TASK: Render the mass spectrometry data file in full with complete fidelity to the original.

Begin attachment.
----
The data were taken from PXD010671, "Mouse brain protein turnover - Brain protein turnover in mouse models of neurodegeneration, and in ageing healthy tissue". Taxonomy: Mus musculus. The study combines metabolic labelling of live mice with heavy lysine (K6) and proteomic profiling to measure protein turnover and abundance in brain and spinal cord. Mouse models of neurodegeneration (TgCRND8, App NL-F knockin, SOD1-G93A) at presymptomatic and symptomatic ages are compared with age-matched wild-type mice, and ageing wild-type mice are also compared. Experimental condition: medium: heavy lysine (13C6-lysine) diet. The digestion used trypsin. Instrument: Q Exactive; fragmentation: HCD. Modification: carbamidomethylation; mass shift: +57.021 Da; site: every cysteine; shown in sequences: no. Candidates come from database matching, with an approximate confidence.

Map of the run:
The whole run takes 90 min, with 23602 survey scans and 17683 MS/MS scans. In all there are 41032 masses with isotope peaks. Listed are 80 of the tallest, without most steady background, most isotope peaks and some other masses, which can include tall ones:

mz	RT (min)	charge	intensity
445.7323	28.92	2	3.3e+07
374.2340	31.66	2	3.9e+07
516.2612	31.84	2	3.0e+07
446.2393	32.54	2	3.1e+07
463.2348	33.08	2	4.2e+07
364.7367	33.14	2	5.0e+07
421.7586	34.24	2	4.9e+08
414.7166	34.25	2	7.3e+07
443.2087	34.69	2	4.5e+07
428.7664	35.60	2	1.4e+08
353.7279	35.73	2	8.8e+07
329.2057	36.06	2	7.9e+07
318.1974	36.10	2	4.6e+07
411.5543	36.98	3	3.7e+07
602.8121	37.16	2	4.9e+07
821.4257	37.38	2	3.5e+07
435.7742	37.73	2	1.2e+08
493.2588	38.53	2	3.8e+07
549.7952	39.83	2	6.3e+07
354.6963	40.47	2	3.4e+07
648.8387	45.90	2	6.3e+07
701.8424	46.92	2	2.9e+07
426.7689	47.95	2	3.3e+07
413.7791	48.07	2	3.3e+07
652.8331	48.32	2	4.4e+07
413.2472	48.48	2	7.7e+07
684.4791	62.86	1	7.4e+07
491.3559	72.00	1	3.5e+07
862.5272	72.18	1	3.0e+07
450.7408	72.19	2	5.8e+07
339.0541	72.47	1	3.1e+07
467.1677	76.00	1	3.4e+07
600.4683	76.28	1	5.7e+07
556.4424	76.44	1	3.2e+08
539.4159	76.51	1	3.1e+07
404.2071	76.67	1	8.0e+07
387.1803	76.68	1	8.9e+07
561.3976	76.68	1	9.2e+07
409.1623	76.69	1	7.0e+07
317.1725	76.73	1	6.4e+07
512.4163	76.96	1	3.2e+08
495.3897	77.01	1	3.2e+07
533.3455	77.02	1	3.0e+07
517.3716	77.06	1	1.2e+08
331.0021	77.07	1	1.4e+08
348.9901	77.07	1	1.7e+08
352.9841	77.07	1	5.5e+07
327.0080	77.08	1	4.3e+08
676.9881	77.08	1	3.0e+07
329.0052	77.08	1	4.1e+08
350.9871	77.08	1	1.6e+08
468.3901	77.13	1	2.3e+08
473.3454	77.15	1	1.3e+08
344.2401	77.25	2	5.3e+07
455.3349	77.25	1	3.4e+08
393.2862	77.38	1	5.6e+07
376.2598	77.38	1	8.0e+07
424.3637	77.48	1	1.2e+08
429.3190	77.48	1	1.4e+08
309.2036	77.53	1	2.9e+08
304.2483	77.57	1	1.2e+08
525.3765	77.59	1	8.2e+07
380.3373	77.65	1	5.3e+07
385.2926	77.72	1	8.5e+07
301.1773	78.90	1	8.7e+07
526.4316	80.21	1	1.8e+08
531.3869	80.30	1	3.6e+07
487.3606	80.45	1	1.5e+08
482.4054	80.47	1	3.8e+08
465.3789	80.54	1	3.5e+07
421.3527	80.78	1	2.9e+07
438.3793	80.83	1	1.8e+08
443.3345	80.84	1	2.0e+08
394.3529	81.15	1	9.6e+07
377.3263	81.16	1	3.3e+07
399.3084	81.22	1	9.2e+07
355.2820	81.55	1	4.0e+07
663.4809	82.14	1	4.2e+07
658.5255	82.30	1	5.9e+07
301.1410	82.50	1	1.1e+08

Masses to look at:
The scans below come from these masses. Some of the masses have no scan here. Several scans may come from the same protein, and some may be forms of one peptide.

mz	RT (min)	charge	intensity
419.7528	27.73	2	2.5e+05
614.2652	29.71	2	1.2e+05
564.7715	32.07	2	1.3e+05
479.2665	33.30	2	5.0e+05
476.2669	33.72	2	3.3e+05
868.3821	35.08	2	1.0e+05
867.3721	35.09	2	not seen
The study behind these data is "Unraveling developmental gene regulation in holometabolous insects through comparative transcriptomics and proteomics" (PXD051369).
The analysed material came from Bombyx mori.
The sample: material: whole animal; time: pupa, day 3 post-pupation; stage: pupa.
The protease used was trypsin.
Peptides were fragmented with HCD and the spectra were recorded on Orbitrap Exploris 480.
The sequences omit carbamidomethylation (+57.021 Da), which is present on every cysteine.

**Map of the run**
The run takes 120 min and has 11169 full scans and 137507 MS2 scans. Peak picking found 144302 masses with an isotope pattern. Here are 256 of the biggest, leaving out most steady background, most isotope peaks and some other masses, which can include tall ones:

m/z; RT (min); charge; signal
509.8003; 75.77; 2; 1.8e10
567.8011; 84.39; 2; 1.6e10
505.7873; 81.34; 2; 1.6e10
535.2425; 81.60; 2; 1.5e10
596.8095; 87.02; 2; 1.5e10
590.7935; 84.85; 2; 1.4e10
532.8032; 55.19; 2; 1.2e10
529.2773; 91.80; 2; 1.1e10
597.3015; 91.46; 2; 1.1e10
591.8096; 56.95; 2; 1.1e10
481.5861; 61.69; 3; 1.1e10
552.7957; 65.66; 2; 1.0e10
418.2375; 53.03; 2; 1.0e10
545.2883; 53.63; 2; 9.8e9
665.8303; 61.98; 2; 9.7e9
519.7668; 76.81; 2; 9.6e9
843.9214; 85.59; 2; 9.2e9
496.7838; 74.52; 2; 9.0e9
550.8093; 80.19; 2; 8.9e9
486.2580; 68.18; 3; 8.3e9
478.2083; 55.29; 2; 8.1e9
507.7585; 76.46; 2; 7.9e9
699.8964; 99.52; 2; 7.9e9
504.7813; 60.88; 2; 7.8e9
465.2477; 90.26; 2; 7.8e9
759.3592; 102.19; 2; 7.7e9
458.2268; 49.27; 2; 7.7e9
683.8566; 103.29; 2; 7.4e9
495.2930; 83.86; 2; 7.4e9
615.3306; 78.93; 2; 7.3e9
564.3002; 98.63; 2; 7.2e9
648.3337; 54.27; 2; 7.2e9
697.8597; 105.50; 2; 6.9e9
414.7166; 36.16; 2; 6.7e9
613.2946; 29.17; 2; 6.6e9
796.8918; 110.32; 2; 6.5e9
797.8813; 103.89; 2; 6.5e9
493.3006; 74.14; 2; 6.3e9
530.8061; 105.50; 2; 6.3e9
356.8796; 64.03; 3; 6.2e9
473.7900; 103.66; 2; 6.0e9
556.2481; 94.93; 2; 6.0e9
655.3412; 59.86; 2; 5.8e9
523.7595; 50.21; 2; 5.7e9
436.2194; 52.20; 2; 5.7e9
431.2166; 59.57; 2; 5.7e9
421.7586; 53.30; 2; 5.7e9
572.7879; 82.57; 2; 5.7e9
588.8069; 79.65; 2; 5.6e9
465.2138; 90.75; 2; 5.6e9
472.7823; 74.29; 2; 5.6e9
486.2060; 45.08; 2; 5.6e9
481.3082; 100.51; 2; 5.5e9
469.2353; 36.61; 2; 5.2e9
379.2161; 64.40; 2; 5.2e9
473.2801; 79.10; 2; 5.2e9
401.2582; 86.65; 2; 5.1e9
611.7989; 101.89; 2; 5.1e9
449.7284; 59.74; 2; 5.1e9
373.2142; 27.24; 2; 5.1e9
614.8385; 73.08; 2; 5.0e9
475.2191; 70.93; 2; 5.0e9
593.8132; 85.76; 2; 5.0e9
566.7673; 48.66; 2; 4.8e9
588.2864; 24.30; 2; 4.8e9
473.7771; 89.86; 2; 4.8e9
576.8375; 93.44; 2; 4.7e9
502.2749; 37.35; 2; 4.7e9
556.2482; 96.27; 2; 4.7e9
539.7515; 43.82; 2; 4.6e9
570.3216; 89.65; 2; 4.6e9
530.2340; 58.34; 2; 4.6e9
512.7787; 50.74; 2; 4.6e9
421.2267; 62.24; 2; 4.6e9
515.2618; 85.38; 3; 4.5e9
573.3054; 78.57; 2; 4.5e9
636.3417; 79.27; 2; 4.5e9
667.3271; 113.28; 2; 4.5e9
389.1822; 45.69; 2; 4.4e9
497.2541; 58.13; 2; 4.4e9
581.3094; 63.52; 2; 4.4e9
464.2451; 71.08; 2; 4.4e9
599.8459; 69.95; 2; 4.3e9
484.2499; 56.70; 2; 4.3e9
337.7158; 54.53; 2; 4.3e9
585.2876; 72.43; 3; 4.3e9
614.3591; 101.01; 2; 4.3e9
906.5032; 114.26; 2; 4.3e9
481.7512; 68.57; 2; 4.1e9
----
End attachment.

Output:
The data were taken from PXD010671, "Mouse brain protein turnover - Brain protein turnover in mouse models of neurodegeneration, and in ageing healthy tissue". Taxonomy: Mus musculus. The study combines metabolic labelling of live mice with heavy lysine (K6) and proteomic profiling to measure protein turnover and abundance in brain and spinal cord. Mouse models of neurodegeneration (TgCRND8, App NL-F knockin, SOD1-G93A) at presymptomatic and symptomatic ages are compared with age-matched wild-type mice, and ageing wild-type mice are also compared. Experimental condition: medium: heavy lysine (13C6-lysine) diet. The digestion used trypsin. Instrument: Q Exactive; fragmentation: HCD. Modification: carbamidomethylation; mass shift: +57.021 Da; site: every cysteine; shown in sequences: no. Candidates come from database matching, with an approximate confidence.

Map of the run:
The whole run takes 90 min, with 23602 survey scans and 17683 MS/MS scans. In all there are 41032 masses with isotope peaks. Listed are 80 of the tallest, without most steady background, most isotope peaks and some other masses, which can include tall ones:

mz	RT (min)	charge	intensity
445.7323	28.92	2	3.3e+07
374.2340	31.66	2	3.9e+07
516.2612	31.84	2	3.0e+07
446.2393	32.54	2	3.1e+07
463.2348	33.08	2	4.2e+07
364.7367	33.14	2	5.0e+07
421.7586	34.24	2	4.9e+08
414.7166	34.25	2	7.3e+07
443.2087	34.69	2	4.5e+07
428.7664	35.60	2	1.4e+08
353.7279	35.73	2	8.8e+07
329.2057	36.06	2	7.9e+07
318.1974	36.10	2	4.6e+07
411.5543	36.98	3	3.7e+07
602.8121	37.16	2	4.9e+07
821.4257	37.38	2	3.5e+07
435.7742	37.73	2	1.2e+08
493.2588	38.53	2	3.8e+07
549.7952	39.83	2	6.3e+07
354.6963	40.47	2	3.4e+07
648.8387	45.90	2	6.3e+07
701.8424	46.92	2	2.9e+07
426.7689	47.95	2	3.3e+07
413.7791	48.07	2	3.3e+07
652.8331	48.32	2	4.4e+07
413.2472	48.48	2	7.7e+07
684.4791	62.86	1	7.4e+07
491.3559	72.00	1	3.5e+07
862.5272	72.18	1	3.0e+07
450.7408	72.19	2	5.8e+07
339.0541	72.47	1	3.1e+07
467.1677	76.00	1	3.4e+07
600.4683	76.28	1	5.7e+07
556.4424	76.44	1	3.2e+08
539.4159	76.51	1	3.1e+07
404.2071	76.67	1	8.0e+07
387.1803	76.68	1	8.9e+07
561.3976	76.68	1	9.2e+07
409.1623	76.69	1	7.0e+07
317.1725	76.73	1	6.4e+07
512.4163	76.96	1	3.2e+08
495.3897	77.01	1	3.2e+07
533.3455	77.02	1	3.0e+07
517.3716	77.06	1	1.2e+08
331.0021	77.07	1	1.4e+08
348.9901	77.07	1	1.7e+08
352.9841	77.07	1	5.5e+07
327.0080	77.08	1	4.3e+08
676.9881	77.08	1	3.0e+07
329.0052	77.08	1	4.1e+08
350.9871	77.08	1	1.6e+08
468.3901	77.13	1	2.3e+08
473.3454	77.15	1	1.3e+08
344.2401	77.25	2	5.3e+07
455.3349	77.25	1	3.4e+08
393.2862	77.38	1	5.6e+07
376.2598	77.38	1	8.0e+07
424.3637	77.48	1	1.2e+08
429.3190	77.48	1	1.4e+08
309.2036	77.53	1	2.9e+08
304.2483	77.57	1	1.2e+08
525.3765	77.59	1	8.2e+07
380.3373	77.65	1	5.3e+07
385.2926	77.72	1	8.5e+07
301.1773	78.90	1	8.7e+07
526.4316	80.21	1	1.8e+08
531.3869	80.30	1	3.6e+07
487.3606	80.45	1	1.5e+08
482.4054	80.47	1	3.8e+08
465.3789	80.54	1	3.5e+07
421.3527	80.78	1	2.9e+07
438.3793	80.83	1	1.8e+08
443.3345	80.84	1	2.0e+08
394.3529	81.15	1	9.6e+07
377.3263	81.16	1	3.3e+07
399.3084	81.22	1	9.2e+07
355.2820	81.55	1	4.0e+07
663.4809	82.14	1	4.2e+07
658.5255	82.30	1	5.9e+07
301.1410	82.50	1	1.1e+08

Masses to look at:
The scans below come from these masses. Some of the masses have no scan here. Several scans may come from the same protein, and some may be forms of one peptide.

mz	RT (min)	charge	intensity
419.7528	27.73	2	2.5e+05
614.2652	29.71	2	1.2e+05
564.7715	32.07	2	1.3e+05
479.2665	33.30	2	5.0e+05
476.2669	33.72	2	3.3e+05
868.3821	35.08	2	1.0e+05
867.3721	35.09	2	not seen
The study behind these data is "Unraveling developmental gene regulation in holometabolous insects through comparative transcriptomics and proteomics" (PXD051369).
The analysed material came from Bombyx mori.
The sample: material: whole animal; time: pupa, day 3 post-pupation; stage: pupa.
The protease used was trypsin.
Peptides were fragmented with HCD and the spectra were recorded on Orbitrap Exploris 480.
The sequences omit carbamidomethylation (+57.021 Da), which is present on every cysteine.

**Map of the run**
The run takes 120 min and has 11169 full scans and 137507 MS2 scans. Peak picking found 144302 masses with an isotope pattern. Here are 256 of the biggest, leaving out most steady background, most isotope peaks and some other masses, which can include tall ones:

m/z; RT (min); charge; signal
509.8003; 75.77; 2; 1.8e10
567.8011; 84.39; 2; 1.6e10
505.7873; 81.34; 2; 1.6e10
535.2425; 81.60; 2; 1.5e10
596.8095; 87.02; 2; 1.5e10
590.7935; 84.85; 2; 1.4e10
532.8032; 55.19; 2; 1.2e10
529.2773; 91.80; 2; 1.1e10
597.3015; 91.46; 2; 1.1e10
591.8096; 56.95; 2; 1.1e10
481.5861; 61.69; 3; 1.1e10
552.7957; 65.66; 2; 1.0e10
418.2375; 53.03; 2; 1.0e10
545.2883; 53.63; 2; 9.8e9
665.8303; 61.98; 2; 9.7e9
519.7668; 76.81; 2; 9.6e9
843.9214; 85.59; 2; 9.2e9
496.7838; 74.52; 2; 9.0e9
550.8093; 80.19; 2; 8.9e9
486.2580; 68.18; 3; 8.3e9
478.2083; 55.29; 2; 8.1e9
507.7585; 76.46; 2; 7.9e9
699.8964; 99.52; 2; 7.9e9
504.7813; 60.88; 2; 7.8e9
465.2477; 90.26; 2; 7.8e9
759.3592; 102.19; 2; 7.7e9
458.2268; 49.27; 2; 7.7e9
683.8566; 103.29; 2; 7.4e9
495.2930; 83.86; 2; 7.4e9
615.3306; 78.93; 2; 7.3e9
564.3002; 98.63; 2; 7.2e9
648.3337; 54.27; 2; 7.2e9
697.8597; 105.50; 2; 6.9e9
414.7166; 36.16; 2; 6.7e9
613.2946; 29.17; 2; 6.6e9
796.8918; 110.32; 2; 6.5e9
797.8813; 103.89; 2; 6.5e9
493.3006; 74.14; 2; 6.3e9
530.8061; 105.50; 2; 6.3e9
356.8796; 64.03; 3; 6.2e9
473.7900; 103.66; 2; 6.0e9
556.2481; 94.93; 2; 6.0e9
655.3412; 59.86; 2; 5.8e9
523.7595; 50.21; 2; 5.7e9
436.2194; 52.20; 2; 5.7e9
431.2166; 59.57; 2; 5.7e9
421.7586; 53.30; 2; 5.7e9
572.7879; 82.57; 2; 5.7e9
588.8069; 79.65; 2; 5.6e9
465.2138; 90.75; 2; 5.6e9
472.7823; 74.29; 2; 5.6e9
486.2060; 45.08; 2; 5.6e9
481.3082; 100.51; 2; 5.5e9
469.2353; 36.61; 2; 5.2e9
379.2161; 64.40; 2; 5.2e9
473.2801; 79.10; 2; 5.2e9
401.2582; 86.65; 2; 5.1e9
611.7989; 101.89; 2; 5.1e9
449.7284; 59.74; 2; 5.1e9
373.2142; 27.24; 2; 5.1e9
614.8385; 73.08; 2; 5.0e9
475.2191; 70.93; 2; 5.0e9
593.8132; 85.76; 2; 5.0e9
566.7673; 48.66; 2; 4.8e9
588.2864; 24.30; 2; 4.8e9
473.7771; 89.86; 2; 4.8e9
576.8375; 93.44; 2; 4.7e9
502.2749; 37.35; 2; 4.7e9
556.2482; 96.27; 2; 4.7e9
539.7515; 43.82; 2; 4.6e9
570.3216; 89.65; 2; 4.6e9
530.2340; 58.34; 2; 4.6e9
512.7787; 50.74; 2; 4.6e9
421.2267; 62.24; 2; 4.6e9
515.2618; 85.38; 3; 4.5e9
573.3054; 78.57; 2; 4.5e9
636.3417; 79.27; 2; 4.5e9
667.3271; 113.28; 2; 4.5e9
389.1822; 45.69; 2; 4.4e9
497.2541; 58.13; 2; 4.4e9
581.3094; 63.52; 2; 4.4e9
464.2451; 71.08; 2; 4.4e9
599.8459; 69.95; 2; 4.3e9
484.2499; 56.70; 2; 4.3e9
337.7158; 54.53; 2; 4.3e9
585.2876; 72.43; 3; 4.3e9
614.3591; 101.01; 2; 4.3e9
906.5032; 114.26; 2; 4.3e9
481.7512; 68.57; 2; 4.1e9